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[MIS17-16] Stalagmite growth and farming by Jomon Man in mid-Holocene
Keywords:stalagmite, Holocene, Jomon
Dripwater Ca concentration is primary controlled by pCO2 at soil/limestone interface where limestone is dissolved. Then, temperature, moisture, and vegetation abundance are main factor for soil CO2 produced by root respiration and microbial decomposition of organic matter. If the soil CO2 in the limestone areas decreased in 4000-6000 years ago, at least one of the factors drastically changed at this period.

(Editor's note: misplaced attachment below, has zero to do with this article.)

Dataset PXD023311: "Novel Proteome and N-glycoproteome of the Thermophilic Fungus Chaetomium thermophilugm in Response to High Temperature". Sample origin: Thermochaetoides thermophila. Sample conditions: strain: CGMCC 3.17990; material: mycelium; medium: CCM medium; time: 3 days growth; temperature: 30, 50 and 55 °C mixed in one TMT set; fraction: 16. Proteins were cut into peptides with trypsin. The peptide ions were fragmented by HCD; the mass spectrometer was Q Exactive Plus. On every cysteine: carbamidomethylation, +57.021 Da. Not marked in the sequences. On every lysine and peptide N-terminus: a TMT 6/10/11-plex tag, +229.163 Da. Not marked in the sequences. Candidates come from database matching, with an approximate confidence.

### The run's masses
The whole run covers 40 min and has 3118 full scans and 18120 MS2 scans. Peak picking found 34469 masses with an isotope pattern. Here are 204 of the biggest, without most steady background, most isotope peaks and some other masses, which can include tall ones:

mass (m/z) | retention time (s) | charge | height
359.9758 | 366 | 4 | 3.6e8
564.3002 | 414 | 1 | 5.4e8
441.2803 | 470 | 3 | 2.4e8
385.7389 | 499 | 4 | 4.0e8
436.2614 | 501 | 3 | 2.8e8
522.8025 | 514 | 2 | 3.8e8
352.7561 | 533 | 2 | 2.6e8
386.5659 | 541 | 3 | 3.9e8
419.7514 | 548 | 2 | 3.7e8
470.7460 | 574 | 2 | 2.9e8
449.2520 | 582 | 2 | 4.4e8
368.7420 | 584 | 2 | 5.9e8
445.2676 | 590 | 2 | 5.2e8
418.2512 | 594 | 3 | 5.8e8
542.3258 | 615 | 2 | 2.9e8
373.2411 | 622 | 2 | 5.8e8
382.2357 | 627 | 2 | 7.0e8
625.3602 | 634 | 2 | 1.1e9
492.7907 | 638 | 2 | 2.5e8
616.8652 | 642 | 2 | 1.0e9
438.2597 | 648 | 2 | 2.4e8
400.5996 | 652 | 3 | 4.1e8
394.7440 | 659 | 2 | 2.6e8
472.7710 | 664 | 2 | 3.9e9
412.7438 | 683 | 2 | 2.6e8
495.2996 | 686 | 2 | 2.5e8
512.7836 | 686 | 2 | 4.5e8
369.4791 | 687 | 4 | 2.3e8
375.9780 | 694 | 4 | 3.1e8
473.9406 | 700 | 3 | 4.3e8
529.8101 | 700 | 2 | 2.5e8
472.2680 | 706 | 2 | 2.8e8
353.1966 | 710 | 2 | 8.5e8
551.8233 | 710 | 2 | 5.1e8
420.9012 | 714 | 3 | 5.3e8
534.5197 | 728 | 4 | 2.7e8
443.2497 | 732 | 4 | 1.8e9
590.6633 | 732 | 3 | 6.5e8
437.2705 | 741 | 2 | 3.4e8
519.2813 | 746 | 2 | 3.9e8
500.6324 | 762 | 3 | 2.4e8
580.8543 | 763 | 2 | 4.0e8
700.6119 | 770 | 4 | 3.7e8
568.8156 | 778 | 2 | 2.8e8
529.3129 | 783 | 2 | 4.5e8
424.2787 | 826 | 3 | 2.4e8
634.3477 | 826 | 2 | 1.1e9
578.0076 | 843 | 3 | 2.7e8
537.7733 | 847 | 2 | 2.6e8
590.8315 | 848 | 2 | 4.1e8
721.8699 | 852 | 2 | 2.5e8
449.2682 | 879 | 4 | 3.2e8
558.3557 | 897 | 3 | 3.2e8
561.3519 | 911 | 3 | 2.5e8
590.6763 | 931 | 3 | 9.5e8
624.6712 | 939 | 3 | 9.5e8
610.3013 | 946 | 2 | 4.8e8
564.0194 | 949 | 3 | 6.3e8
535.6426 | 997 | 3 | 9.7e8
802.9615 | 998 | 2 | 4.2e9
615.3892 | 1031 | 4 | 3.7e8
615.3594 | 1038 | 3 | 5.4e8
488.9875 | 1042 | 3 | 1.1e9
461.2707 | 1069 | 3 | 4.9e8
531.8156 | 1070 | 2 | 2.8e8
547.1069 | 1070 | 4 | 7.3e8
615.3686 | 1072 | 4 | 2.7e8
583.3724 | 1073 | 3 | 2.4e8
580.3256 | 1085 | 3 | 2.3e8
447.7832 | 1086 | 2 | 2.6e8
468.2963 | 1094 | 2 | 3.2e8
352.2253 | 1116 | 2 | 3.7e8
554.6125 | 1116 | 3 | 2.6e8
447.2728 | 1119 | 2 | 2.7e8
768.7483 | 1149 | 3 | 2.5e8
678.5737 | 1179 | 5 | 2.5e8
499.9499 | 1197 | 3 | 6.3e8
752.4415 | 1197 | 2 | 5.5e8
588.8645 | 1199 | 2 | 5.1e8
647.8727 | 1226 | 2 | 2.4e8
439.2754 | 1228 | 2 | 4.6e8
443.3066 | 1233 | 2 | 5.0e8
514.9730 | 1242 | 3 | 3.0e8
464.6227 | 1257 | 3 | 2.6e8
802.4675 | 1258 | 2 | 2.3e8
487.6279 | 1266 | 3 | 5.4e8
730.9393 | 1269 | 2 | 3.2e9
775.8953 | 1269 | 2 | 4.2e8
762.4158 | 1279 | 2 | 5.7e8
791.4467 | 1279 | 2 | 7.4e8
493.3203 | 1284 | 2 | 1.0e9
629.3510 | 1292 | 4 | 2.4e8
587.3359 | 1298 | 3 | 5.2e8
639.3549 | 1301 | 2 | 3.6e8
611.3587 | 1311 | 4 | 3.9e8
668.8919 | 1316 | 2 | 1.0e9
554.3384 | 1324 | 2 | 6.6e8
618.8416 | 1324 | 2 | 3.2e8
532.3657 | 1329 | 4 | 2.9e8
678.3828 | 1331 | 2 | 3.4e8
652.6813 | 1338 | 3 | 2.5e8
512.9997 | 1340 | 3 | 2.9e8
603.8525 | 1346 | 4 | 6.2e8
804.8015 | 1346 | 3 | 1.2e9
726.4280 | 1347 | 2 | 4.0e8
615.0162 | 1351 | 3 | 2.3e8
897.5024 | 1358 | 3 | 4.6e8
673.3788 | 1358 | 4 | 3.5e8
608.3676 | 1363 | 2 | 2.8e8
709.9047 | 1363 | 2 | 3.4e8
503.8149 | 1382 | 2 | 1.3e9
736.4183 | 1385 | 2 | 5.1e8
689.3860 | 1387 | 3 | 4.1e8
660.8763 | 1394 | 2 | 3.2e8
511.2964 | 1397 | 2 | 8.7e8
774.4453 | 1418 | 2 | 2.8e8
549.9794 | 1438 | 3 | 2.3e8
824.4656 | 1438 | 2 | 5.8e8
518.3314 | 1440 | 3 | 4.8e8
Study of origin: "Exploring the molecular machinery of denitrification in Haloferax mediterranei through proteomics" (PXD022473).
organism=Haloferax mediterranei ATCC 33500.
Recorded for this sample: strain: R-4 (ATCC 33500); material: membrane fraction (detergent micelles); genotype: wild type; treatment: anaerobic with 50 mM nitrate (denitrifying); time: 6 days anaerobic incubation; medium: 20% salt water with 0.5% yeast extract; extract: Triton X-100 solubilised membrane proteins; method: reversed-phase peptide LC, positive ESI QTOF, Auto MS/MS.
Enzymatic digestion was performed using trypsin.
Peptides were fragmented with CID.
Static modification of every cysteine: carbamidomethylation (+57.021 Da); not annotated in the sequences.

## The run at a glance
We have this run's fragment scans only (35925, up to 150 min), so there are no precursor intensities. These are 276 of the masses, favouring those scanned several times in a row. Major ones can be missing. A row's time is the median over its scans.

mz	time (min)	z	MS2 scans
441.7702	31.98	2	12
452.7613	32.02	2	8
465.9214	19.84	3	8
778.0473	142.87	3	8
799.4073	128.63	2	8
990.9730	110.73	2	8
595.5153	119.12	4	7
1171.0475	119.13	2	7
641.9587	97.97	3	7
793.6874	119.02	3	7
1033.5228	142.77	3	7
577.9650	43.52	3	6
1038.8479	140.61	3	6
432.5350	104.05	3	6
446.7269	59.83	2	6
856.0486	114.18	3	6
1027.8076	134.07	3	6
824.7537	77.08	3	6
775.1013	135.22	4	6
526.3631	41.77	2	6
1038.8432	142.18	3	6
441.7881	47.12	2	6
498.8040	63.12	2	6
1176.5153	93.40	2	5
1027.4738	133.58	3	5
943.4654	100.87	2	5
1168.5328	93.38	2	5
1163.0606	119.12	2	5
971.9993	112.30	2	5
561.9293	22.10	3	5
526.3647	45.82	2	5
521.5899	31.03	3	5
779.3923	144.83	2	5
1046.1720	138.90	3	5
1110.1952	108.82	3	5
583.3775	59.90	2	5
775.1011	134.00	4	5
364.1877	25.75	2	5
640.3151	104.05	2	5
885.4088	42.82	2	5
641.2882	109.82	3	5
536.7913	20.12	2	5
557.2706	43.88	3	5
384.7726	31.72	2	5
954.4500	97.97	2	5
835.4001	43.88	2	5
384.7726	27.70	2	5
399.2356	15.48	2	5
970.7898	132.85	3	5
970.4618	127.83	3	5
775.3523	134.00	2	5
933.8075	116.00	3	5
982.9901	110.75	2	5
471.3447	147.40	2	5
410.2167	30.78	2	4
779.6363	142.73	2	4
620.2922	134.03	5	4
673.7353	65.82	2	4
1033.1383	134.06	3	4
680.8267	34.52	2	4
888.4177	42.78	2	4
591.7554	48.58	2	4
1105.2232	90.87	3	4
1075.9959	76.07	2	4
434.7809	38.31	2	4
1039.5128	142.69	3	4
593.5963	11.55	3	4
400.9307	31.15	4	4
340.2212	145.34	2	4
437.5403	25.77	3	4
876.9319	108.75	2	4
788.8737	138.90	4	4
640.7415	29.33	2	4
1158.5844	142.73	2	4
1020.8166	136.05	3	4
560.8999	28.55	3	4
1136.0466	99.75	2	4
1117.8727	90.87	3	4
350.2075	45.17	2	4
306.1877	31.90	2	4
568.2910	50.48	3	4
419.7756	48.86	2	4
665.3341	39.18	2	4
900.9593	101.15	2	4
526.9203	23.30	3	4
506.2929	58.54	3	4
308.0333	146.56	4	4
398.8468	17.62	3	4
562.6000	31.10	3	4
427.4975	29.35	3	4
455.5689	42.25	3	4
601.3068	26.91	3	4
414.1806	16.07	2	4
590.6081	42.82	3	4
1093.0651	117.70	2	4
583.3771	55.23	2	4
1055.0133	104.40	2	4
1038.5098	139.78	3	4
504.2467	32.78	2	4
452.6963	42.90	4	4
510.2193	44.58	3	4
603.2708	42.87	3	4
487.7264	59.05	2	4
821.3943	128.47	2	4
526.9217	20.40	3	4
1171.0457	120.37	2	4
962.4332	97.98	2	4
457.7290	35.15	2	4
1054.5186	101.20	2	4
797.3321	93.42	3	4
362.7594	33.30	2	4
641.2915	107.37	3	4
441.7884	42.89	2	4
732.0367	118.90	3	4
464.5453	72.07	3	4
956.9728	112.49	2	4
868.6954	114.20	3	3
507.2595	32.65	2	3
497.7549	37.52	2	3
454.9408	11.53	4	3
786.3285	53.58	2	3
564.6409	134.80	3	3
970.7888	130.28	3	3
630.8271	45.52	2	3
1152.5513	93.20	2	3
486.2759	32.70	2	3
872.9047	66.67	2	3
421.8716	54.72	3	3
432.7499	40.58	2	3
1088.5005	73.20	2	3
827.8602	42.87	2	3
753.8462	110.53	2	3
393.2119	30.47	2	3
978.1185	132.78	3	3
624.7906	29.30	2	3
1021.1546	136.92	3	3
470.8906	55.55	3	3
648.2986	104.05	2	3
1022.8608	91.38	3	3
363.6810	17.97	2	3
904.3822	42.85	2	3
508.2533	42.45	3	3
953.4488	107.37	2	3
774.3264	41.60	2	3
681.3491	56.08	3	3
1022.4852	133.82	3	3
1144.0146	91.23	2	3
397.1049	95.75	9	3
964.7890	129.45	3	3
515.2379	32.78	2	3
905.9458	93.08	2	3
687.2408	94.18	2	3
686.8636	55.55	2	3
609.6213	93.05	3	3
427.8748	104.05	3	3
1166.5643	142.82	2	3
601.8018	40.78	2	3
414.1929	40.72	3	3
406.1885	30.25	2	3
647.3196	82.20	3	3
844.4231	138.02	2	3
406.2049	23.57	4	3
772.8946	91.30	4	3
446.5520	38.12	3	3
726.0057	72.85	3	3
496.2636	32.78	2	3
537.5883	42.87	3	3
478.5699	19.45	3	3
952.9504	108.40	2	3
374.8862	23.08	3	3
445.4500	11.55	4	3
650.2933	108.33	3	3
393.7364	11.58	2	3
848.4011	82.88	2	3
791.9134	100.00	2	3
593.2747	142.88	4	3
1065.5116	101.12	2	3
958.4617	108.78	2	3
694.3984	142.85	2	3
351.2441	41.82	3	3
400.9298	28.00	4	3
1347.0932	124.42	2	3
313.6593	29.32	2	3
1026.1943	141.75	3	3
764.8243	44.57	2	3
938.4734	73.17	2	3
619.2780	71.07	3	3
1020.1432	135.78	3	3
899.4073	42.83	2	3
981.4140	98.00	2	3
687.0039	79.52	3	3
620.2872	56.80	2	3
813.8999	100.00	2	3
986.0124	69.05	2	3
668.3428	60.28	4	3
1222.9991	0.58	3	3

Considering relatively stable climate during Holocene, the most likely factor was declined vegetation. In addition, inferring from the age of 4000-6000 years ago, a fundamental cause was farming by Jomon Man that had expanded in Honshu in mid-Holocene. It is well known that they preferred to live in limestone areas because they could hide from rain. Their burnt farming may have destroyed thick forest vegetation and resulted in decreasing soil pCO2 and dripwater Ca, and ultimately in the declined stalagmite growth. We have only little supporting evidence for this hypothesis, but the mid-Holocene peak of fine-grained charcoal in lake deposits implies active farming by Jomon Man. Further examination is required to study detailed charcoal-pollen occurrence in lake deposits, as well to perform radiocarbon dating for burnt wood from the Holocene archeological sites.